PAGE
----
The SERP has been and still is Google most valuable asset. That is the place where more than five billion users queries go through and where advertising (don’t forget Google is the largest digital advertiser on Earth) gets sold. However, what has been a strength and cash cow for over two decades might represent Google greatest burden.
As of 2017 Google’s revenues still came primarily from advertising, which makes Google ability to experiment quite limited. Even though last year alone Google ran more than 200,000 experiments that resulted in 2,400+ changes to search. Those changes are incremental, and they can’t be a breakthrough. That’s because Google search results pages are also the most critical assets in terms of monetization. That gives Google limited flexibility to change the way it works drastically. Imagine the scenario in which Google would unleash its AI, that would break the delicate balance between Google and publishers, which — for two decades — have provided quality organic content beside Google paid ads.
Therefore, while players like Amazon can start from first principles when it comes to thinking about voice and how the next wave of search will look like, for Google that might be harder.
Search is going through a radical shift. As Google is becoming more like a portal it also raises questions on the future of search itself. In fact, on September 24th Google announced it would be rolling out Google Discovery. Think of it as Google feed. Where the feed was typical of the experience offered on social media, now the feed is becoming a critical part of Google experience too. In fact, with Google discovery, a user won’t need anymore to insert a keyword in the search box to get started. The user will see a set of stories based on her interest, independently from search.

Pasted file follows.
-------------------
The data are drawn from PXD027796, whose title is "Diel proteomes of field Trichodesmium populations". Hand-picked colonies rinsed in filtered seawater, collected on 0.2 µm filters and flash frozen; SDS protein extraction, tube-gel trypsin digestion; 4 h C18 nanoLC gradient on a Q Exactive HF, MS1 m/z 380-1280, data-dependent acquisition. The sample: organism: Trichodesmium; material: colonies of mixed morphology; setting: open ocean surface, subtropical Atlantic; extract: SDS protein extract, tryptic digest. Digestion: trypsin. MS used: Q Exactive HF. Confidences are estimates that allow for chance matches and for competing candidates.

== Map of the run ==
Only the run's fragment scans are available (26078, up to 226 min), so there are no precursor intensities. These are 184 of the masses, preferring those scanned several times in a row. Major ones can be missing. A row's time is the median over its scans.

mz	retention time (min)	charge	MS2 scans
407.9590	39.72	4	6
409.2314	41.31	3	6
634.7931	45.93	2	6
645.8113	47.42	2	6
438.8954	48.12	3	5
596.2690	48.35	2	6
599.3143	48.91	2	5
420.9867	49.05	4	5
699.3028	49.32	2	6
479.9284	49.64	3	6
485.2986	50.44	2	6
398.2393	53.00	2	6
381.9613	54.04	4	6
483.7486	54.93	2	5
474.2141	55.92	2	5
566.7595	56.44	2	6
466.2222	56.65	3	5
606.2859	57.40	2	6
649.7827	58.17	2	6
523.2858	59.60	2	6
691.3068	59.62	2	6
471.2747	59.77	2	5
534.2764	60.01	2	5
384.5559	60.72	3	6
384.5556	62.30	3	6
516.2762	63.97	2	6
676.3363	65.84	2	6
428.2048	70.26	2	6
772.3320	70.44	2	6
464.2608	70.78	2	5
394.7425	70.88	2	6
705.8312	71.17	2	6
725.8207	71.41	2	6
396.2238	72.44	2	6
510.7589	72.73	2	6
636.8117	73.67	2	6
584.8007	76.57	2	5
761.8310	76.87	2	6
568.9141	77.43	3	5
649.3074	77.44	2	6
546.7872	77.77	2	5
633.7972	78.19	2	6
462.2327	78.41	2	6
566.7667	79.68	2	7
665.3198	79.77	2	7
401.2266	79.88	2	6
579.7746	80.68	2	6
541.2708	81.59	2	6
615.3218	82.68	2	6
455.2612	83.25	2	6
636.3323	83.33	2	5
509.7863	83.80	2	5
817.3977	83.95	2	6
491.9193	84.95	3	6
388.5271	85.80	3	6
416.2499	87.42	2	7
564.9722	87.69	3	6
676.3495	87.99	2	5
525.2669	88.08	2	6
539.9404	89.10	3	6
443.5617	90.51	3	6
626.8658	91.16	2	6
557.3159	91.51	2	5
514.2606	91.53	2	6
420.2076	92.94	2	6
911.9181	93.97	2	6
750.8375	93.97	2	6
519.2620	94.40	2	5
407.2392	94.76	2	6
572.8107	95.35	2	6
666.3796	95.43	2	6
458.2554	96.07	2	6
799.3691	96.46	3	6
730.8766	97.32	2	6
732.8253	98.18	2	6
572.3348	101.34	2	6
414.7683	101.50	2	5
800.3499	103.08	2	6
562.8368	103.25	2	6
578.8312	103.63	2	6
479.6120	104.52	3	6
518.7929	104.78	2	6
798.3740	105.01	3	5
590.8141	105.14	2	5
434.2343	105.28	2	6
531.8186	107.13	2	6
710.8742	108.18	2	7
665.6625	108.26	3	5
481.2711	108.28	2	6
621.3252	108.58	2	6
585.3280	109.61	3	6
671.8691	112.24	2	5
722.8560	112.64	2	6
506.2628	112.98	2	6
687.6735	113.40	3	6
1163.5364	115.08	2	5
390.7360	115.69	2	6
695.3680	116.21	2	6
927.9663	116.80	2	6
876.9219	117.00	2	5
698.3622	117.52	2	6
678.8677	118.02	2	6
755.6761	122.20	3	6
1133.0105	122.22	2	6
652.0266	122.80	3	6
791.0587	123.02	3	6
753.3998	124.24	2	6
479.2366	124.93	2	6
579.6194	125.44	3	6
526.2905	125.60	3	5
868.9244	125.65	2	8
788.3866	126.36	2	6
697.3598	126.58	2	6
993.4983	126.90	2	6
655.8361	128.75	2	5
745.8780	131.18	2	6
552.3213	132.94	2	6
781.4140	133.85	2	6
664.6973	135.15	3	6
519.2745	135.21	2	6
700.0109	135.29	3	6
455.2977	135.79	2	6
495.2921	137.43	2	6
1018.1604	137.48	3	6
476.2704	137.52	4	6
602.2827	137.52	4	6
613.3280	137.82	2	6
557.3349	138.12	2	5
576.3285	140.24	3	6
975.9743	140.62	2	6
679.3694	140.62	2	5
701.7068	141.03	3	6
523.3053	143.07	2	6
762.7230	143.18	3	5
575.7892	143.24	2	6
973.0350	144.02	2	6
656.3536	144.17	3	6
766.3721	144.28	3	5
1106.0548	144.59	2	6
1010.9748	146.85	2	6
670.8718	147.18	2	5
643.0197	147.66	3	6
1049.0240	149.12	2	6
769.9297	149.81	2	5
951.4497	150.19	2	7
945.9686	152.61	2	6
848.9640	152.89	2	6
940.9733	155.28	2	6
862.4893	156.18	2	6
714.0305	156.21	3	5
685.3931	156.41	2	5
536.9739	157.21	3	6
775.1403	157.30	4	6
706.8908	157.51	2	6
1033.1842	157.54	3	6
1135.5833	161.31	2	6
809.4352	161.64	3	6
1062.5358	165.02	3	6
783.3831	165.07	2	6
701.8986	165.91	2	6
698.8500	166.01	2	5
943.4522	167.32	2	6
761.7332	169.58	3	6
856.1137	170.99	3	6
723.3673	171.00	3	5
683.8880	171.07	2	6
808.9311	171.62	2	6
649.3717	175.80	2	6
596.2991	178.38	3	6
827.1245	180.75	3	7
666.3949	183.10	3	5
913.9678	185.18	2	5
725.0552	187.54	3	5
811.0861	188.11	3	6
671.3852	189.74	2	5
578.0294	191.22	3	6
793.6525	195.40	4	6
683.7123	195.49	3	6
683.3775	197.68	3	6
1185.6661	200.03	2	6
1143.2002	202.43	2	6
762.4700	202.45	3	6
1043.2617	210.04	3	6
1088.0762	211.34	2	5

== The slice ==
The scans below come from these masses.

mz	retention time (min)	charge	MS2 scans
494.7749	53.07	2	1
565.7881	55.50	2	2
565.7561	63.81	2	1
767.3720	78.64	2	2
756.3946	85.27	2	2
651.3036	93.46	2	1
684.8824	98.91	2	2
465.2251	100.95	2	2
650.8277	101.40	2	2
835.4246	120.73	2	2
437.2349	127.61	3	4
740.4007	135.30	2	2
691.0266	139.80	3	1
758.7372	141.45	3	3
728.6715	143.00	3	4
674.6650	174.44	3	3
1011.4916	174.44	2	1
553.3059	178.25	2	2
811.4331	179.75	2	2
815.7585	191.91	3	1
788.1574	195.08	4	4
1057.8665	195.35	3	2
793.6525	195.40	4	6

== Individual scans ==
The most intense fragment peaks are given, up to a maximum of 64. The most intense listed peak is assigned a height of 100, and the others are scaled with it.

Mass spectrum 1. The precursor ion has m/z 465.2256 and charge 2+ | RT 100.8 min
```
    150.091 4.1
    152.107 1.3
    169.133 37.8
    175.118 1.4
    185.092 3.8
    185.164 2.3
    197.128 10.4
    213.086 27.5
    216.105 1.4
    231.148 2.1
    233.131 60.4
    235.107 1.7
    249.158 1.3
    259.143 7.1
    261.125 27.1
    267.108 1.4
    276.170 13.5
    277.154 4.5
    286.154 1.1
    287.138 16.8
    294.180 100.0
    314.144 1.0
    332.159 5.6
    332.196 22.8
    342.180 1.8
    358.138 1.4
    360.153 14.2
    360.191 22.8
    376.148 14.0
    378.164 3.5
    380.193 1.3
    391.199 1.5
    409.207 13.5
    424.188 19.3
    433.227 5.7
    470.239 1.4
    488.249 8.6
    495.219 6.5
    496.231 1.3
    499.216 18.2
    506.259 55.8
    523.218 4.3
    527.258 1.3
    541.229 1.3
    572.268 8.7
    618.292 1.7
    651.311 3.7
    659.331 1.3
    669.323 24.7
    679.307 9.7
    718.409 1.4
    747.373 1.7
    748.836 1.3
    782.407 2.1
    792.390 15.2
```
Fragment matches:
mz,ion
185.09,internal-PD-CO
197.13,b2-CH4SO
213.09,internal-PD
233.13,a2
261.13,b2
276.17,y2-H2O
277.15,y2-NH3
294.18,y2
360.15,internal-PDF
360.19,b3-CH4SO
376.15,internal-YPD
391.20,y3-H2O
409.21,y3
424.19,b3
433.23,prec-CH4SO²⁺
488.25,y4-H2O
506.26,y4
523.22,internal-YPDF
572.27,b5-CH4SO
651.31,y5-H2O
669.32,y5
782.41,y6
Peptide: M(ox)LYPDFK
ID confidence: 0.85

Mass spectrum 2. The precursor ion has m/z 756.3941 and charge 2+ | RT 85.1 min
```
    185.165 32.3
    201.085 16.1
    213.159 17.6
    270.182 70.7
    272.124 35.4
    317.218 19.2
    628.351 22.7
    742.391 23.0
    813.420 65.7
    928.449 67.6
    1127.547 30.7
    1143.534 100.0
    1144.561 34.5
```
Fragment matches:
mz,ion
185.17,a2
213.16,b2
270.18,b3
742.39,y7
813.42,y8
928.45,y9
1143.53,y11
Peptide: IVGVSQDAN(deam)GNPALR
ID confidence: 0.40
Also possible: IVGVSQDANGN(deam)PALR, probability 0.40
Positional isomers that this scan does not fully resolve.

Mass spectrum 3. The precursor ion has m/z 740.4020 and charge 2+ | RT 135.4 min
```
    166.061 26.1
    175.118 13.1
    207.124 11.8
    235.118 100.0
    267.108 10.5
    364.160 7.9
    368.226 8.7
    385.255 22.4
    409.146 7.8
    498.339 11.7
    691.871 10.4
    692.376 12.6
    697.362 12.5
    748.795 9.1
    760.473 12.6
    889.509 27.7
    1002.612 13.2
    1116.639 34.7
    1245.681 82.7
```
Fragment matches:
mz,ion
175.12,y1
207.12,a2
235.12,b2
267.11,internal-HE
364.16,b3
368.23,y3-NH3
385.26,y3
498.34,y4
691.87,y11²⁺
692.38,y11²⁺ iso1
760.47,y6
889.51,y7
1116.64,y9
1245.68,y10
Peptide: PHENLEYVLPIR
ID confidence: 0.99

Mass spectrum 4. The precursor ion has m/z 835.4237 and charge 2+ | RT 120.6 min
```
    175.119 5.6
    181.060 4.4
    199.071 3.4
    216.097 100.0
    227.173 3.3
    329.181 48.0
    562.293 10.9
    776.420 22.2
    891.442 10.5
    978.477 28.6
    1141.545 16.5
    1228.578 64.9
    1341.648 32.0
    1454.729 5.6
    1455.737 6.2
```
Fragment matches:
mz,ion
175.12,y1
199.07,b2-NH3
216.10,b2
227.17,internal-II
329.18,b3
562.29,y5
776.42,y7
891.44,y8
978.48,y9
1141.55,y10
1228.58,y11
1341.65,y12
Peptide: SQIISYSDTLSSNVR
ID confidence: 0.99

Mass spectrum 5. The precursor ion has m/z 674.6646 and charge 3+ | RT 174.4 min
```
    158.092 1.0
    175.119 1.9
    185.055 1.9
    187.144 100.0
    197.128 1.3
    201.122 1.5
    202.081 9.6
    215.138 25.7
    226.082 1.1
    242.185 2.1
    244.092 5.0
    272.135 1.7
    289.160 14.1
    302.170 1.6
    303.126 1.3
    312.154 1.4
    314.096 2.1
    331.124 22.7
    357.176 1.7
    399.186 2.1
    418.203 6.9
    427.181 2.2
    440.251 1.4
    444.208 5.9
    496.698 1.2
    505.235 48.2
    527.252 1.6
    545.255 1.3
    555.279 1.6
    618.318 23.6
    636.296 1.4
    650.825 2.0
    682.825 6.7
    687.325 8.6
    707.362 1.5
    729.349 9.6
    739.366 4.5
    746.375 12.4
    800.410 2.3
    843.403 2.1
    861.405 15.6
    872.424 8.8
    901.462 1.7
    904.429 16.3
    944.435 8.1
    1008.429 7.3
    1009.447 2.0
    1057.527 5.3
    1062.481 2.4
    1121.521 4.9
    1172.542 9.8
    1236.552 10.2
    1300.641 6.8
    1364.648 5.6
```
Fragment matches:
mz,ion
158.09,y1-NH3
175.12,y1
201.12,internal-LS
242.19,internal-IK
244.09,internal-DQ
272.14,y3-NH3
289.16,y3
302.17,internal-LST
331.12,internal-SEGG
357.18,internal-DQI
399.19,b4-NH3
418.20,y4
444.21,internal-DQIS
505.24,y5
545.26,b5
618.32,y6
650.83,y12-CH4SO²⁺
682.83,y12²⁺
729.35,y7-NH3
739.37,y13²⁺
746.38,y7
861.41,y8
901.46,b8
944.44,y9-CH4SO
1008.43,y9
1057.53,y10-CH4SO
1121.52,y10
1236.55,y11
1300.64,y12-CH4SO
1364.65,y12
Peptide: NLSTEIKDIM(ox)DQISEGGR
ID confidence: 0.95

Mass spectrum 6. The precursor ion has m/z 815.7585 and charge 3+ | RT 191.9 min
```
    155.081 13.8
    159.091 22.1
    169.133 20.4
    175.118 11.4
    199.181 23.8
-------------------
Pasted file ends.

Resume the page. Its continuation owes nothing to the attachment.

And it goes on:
Thus, publishers that for years have structured their content to accommodate Google guidelines might end up empty-handed!
In this epic battle for the control of “the next web” which might turn out to be completely different from the web as we know it today the sacrifice bunt seems to be the publishing industry. As those publishers have learned to use search engines and social networks as main distributors for their content, those have suddenly stopped sending back organic traffic.
Both from desktop and mobile the no-click searches, for which the navigation of the user happens within Google’s search page result — have increased substantially. The effect is even stronger on Mobile. This means that Google is sending less traffic to those sites and we can expect this trend to consolidate in the next future.
As Slate pointed out in the “The Great Facebook Crash” traffic from Facebook plummeted at a staggering 87 percent. In January 2017 Slate got more than 28 million clicks from Facebook, which became less than 4 million in May 2018. In an attempt to strengthen “meaningful relationships” (which is a way for Facebook to stay alive after the Cambridge Analytica data scandal) publishers are losing most of their organic traffic via Facebook as well. How are publishers responding?
In this era of walls, publishers too respond with paid walls. Will those publishers that represented the backbone of the information industry for over a century survive to the next wave of the internet? Is search coming to an end? And what will it become? Those all remain open questions!
I’d like to end up this article with a few tips for publishers:
Originally published at fourweekmba.com on October 13, 2018.